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by @TheDailyBites on 05/13/12 at 07:49 PM ET
This is the third article in a series looking at the Toronto Maple Leafs organizational depth by position. Thus far I have completed my review of goalies and defensemen and next up will be a look at the organizational depth at the center ice position. Since most forwards can play multiple positions and often do throughout a season, I will do my best to categorize players as center, right wing or left wing. For example, I am not including Nazem Kadri in the center evaluation. Although Kadri plays center with the AHL Toronto Marlies, he has almost been exclusively a winger in his stints with the Maple Leafs which suggests that he will be a winger at the NHL level.
Center’s on 2011-12 roster:
The Toronto Maple Leafs continue to search for the prototypical big first line center that they have been lacking since the departure of Mats Sundin. Although the Maple Leafs did not have a bonafide number one, the production from the center ice position was acceptable. Tyler Bozak had his best NHL season putting up 47 points in 73 games and found good chemistry between Phil Kessel and Joffrey Lupul. Bozak is much better suited in a second or third line role but he as at least proven that he can be a scoring center in the NHL. Mikhail Grabovski had another good season with 51 points and he continued to improve his defensive game. Grabovski was often matched up with the opposing teams’ top line and he still managed to be a consistent offensive threat. Grabvoski signed a 5 year contract extension near the end of last season and at a cap hit of $5.5 million the Leafs will be expecting more offense from their second line pivot. Tim Connolly was signed to a two year deal as an unrestricted free agent prior to last season and was an utter disappointment. It was expected that Connolly would play alongside Phil Kessel and put up good offensive numbers. An injury early in the season set him back and he was never able to get back on track. With Bozak finding success on the first line, Connolly found himself on the third unit and near the end of the year he was even used as a checking line winger. Surely last season didn’t go as planned for both Connolly and Maple Leafs management and they will both be hoping for better in the 2012-13. David Steckel was acquired by Brian Burke in a minor deal prior to last season. Steckel performed his role adequately as he was one of the top faceoff men in the league and he was a good penalty killer. The Leafs will be looking for a similar performance next season and Randy Carlyle might lean on him even more in a defensive role. Matthew Lombardi was not expected to play this season after essentially missing the entire 2010-11 season, but he managed to get into 62 games with the Maple Leafs. He struggled through most of the season, but considering he was coming off of a concussion and it was questionable whether he would even play again, it had to be viewed as a success in his eyes. Lombardi is a wild card next season. There are many people calling for him to be bought out or demoted to the AHL, but I think the Leafs should stick with him as the reward could be a good one. With a full off-season of proper training Lombardi could get back to where he was 3 years ago when he put up 53 points with the Phoenix Coyotes. A very good example of what Lombardi went through is Patrice Bergeron. After missing nearly all of the 2007-08 season, Bergeron struggled in his first year back with only 8 goals in 64 games. The following season Bergeron bounced back with 19 goals and 52 points in 73 games and he is now playing some of the best hockey in his career. No one knows if Lombardi will ever get back to where he was pre-concussion, but it is reasonable to expect that he will be much better next season with a full summer of proper training and preparation.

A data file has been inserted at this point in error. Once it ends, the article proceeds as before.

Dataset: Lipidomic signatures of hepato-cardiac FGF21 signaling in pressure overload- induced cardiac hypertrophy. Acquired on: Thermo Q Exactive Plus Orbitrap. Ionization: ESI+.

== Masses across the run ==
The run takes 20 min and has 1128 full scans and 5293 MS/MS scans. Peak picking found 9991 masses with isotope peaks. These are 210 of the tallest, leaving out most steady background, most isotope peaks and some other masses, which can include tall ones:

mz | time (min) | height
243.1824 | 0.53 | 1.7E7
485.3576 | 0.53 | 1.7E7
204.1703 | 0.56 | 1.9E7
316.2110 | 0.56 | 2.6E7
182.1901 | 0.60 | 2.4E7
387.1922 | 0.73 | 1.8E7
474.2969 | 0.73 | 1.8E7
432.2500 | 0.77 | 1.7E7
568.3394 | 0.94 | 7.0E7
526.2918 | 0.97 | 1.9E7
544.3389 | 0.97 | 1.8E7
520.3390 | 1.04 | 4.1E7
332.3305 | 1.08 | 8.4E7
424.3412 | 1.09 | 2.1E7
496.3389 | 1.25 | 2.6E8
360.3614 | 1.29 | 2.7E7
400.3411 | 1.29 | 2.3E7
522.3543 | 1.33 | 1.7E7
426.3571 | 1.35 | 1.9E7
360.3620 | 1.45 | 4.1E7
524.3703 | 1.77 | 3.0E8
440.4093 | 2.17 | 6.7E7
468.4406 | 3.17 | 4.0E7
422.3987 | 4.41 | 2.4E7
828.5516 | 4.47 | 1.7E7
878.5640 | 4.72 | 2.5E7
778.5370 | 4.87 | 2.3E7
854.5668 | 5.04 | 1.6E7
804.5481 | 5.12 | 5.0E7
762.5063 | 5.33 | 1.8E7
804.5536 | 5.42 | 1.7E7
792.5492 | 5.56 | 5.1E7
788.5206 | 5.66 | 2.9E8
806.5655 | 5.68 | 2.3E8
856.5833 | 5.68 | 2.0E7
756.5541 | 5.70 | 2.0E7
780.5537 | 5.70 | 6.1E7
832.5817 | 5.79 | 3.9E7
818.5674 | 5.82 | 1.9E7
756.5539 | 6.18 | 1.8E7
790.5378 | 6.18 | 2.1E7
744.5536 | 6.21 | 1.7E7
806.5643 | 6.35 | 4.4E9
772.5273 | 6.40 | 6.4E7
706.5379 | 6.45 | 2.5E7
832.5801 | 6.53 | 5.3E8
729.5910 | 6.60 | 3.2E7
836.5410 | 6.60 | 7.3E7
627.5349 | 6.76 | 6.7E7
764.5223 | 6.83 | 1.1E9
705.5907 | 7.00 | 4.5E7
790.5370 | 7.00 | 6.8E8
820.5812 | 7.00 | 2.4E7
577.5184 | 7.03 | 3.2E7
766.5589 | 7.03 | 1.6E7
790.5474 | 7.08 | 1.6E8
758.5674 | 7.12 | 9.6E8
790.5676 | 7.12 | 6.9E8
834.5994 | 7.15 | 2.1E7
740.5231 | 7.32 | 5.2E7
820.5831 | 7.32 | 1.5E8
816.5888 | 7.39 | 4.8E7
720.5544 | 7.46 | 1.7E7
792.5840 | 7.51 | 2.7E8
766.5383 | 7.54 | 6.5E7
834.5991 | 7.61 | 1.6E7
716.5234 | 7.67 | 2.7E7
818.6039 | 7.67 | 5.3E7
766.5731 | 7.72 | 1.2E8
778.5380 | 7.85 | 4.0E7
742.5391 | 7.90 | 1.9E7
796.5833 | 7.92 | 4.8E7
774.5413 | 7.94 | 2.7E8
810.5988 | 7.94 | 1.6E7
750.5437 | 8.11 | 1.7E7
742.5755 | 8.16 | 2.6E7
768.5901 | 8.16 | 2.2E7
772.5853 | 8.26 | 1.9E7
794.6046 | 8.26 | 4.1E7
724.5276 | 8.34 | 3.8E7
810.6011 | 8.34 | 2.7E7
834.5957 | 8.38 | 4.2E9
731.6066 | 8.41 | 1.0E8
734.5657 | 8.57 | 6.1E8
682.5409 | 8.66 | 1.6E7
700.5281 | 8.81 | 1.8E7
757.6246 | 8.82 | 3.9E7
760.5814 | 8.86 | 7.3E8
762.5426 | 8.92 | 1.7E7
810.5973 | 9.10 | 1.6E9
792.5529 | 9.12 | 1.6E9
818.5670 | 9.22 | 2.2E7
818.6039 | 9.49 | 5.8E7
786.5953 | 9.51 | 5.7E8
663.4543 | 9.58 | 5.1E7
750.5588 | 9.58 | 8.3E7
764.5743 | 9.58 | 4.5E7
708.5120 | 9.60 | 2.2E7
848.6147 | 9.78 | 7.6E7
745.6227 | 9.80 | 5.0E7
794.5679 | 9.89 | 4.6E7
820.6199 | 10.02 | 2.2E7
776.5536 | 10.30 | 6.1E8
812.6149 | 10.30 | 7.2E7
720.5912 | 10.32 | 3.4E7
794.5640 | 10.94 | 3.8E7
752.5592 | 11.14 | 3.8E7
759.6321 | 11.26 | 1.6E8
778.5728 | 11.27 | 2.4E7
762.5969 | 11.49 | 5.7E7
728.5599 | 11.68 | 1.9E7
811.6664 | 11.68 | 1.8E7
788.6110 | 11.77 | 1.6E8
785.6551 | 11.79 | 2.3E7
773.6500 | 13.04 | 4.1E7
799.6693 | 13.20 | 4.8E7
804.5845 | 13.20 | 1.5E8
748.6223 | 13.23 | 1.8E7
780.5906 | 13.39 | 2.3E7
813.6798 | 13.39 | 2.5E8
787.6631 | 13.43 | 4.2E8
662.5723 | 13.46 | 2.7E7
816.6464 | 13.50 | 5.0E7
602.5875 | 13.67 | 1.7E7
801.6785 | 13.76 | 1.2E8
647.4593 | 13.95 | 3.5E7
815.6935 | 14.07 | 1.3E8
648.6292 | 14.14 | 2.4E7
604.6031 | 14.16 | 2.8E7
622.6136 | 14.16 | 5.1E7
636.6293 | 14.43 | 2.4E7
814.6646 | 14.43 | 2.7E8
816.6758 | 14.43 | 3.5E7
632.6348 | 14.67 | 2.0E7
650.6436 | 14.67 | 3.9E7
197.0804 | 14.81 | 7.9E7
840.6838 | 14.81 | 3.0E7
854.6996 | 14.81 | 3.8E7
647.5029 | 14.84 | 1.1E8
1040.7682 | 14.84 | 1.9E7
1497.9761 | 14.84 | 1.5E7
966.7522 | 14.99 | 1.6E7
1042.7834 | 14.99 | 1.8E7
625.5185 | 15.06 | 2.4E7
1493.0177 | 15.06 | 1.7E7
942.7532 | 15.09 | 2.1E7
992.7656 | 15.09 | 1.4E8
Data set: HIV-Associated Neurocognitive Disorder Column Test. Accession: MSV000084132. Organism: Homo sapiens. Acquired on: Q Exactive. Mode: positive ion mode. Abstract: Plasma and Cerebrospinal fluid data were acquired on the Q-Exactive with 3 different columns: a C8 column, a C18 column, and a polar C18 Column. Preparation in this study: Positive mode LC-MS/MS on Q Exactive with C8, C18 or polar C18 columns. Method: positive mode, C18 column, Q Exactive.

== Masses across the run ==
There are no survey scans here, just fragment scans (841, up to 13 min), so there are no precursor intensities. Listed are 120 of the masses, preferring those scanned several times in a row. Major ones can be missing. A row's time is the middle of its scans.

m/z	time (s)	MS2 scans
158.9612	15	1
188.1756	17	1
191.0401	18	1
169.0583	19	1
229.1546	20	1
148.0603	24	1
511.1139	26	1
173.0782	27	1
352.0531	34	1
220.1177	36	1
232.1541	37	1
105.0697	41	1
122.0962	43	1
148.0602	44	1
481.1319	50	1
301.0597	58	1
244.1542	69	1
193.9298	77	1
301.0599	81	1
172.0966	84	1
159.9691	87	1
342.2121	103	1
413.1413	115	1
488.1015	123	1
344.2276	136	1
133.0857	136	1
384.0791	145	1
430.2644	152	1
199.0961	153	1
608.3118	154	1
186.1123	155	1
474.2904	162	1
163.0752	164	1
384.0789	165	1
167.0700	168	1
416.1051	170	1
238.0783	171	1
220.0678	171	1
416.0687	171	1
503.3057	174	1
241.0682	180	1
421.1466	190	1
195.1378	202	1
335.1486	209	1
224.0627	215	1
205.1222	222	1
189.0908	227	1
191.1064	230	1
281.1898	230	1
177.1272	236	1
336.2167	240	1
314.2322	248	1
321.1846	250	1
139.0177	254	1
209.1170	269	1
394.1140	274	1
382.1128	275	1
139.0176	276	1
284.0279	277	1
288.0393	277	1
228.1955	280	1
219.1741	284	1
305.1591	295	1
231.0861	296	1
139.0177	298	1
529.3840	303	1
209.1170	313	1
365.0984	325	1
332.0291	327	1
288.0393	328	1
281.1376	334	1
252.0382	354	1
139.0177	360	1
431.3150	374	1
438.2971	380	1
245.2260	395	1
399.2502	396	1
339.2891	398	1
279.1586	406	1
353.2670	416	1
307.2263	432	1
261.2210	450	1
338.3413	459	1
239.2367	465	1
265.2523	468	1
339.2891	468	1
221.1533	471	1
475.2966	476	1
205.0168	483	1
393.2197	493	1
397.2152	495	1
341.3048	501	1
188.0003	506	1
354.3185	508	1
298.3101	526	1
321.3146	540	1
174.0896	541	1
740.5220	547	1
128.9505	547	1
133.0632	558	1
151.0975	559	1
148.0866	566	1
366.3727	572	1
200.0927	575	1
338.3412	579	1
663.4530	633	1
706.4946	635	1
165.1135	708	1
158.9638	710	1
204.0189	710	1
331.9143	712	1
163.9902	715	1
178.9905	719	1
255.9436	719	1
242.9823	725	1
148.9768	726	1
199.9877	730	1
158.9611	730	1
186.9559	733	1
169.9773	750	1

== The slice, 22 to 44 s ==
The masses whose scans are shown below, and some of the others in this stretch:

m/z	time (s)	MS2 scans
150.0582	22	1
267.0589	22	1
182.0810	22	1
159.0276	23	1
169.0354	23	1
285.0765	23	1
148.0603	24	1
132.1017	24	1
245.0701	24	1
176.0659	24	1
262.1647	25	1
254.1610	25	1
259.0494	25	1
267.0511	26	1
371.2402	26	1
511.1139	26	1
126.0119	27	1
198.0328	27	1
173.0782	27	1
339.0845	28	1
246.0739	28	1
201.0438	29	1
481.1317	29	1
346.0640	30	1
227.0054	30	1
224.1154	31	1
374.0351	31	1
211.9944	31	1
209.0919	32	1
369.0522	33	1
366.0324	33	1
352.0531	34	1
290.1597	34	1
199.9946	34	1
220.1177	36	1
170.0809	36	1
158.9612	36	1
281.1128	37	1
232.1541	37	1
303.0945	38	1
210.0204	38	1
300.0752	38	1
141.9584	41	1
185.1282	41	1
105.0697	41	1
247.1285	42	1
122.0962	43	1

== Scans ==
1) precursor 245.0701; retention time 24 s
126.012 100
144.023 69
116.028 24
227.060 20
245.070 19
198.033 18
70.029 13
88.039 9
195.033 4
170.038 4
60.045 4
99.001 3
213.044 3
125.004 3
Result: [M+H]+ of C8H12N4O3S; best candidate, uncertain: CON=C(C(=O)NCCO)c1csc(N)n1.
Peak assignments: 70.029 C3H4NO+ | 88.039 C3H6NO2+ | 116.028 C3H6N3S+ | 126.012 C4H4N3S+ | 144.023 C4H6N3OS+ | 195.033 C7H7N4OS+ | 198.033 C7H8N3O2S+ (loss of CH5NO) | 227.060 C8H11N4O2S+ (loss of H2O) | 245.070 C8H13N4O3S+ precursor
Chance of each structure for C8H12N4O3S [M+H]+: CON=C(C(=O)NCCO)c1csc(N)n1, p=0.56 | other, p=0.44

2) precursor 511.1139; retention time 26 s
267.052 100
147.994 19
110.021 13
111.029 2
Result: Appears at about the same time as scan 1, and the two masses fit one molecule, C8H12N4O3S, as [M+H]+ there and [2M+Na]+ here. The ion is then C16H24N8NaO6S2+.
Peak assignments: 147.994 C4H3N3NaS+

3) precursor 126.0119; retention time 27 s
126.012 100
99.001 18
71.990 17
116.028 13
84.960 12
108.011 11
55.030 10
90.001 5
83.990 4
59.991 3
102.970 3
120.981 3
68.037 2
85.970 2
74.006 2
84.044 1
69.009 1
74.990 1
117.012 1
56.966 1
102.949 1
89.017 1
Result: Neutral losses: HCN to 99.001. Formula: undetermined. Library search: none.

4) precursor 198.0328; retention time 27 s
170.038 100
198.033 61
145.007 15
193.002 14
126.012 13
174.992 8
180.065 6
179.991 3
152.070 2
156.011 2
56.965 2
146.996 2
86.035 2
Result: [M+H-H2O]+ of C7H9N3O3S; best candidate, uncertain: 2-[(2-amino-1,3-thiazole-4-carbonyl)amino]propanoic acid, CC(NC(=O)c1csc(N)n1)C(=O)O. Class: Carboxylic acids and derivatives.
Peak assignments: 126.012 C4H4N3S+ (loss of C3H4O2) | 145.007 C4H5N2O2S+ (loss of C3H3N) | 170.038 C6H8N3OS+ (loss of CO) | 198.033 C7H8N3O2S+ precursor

Joe Colborne was acquired in a trade that sent Tomas Kaberle to the Boston Bruins two seasons ago. The former first round pick has the size (6’5” and 213lbs) that every team is looking for in a high end center. However, the knock on Colborne has always been that he doesn’t use his size to his advantage. Colborne stormed out of the gate with the Marlies with 16 points in his first 9 games, earning himself AHL player of the month honours. Leaf fans and management alike were drooling at the thought of Colborne starting to fulfill all of his potential. Unfortunately, Colborne could not carry that early success throughout the entire season, putting up only 23 points in his final 56 games. Clearly he is not ready to make the leap to the next level, but time is starting to run out for the big center. He will need a breakout season at the AHL level next year to show Leaf management that he should be a part of the future.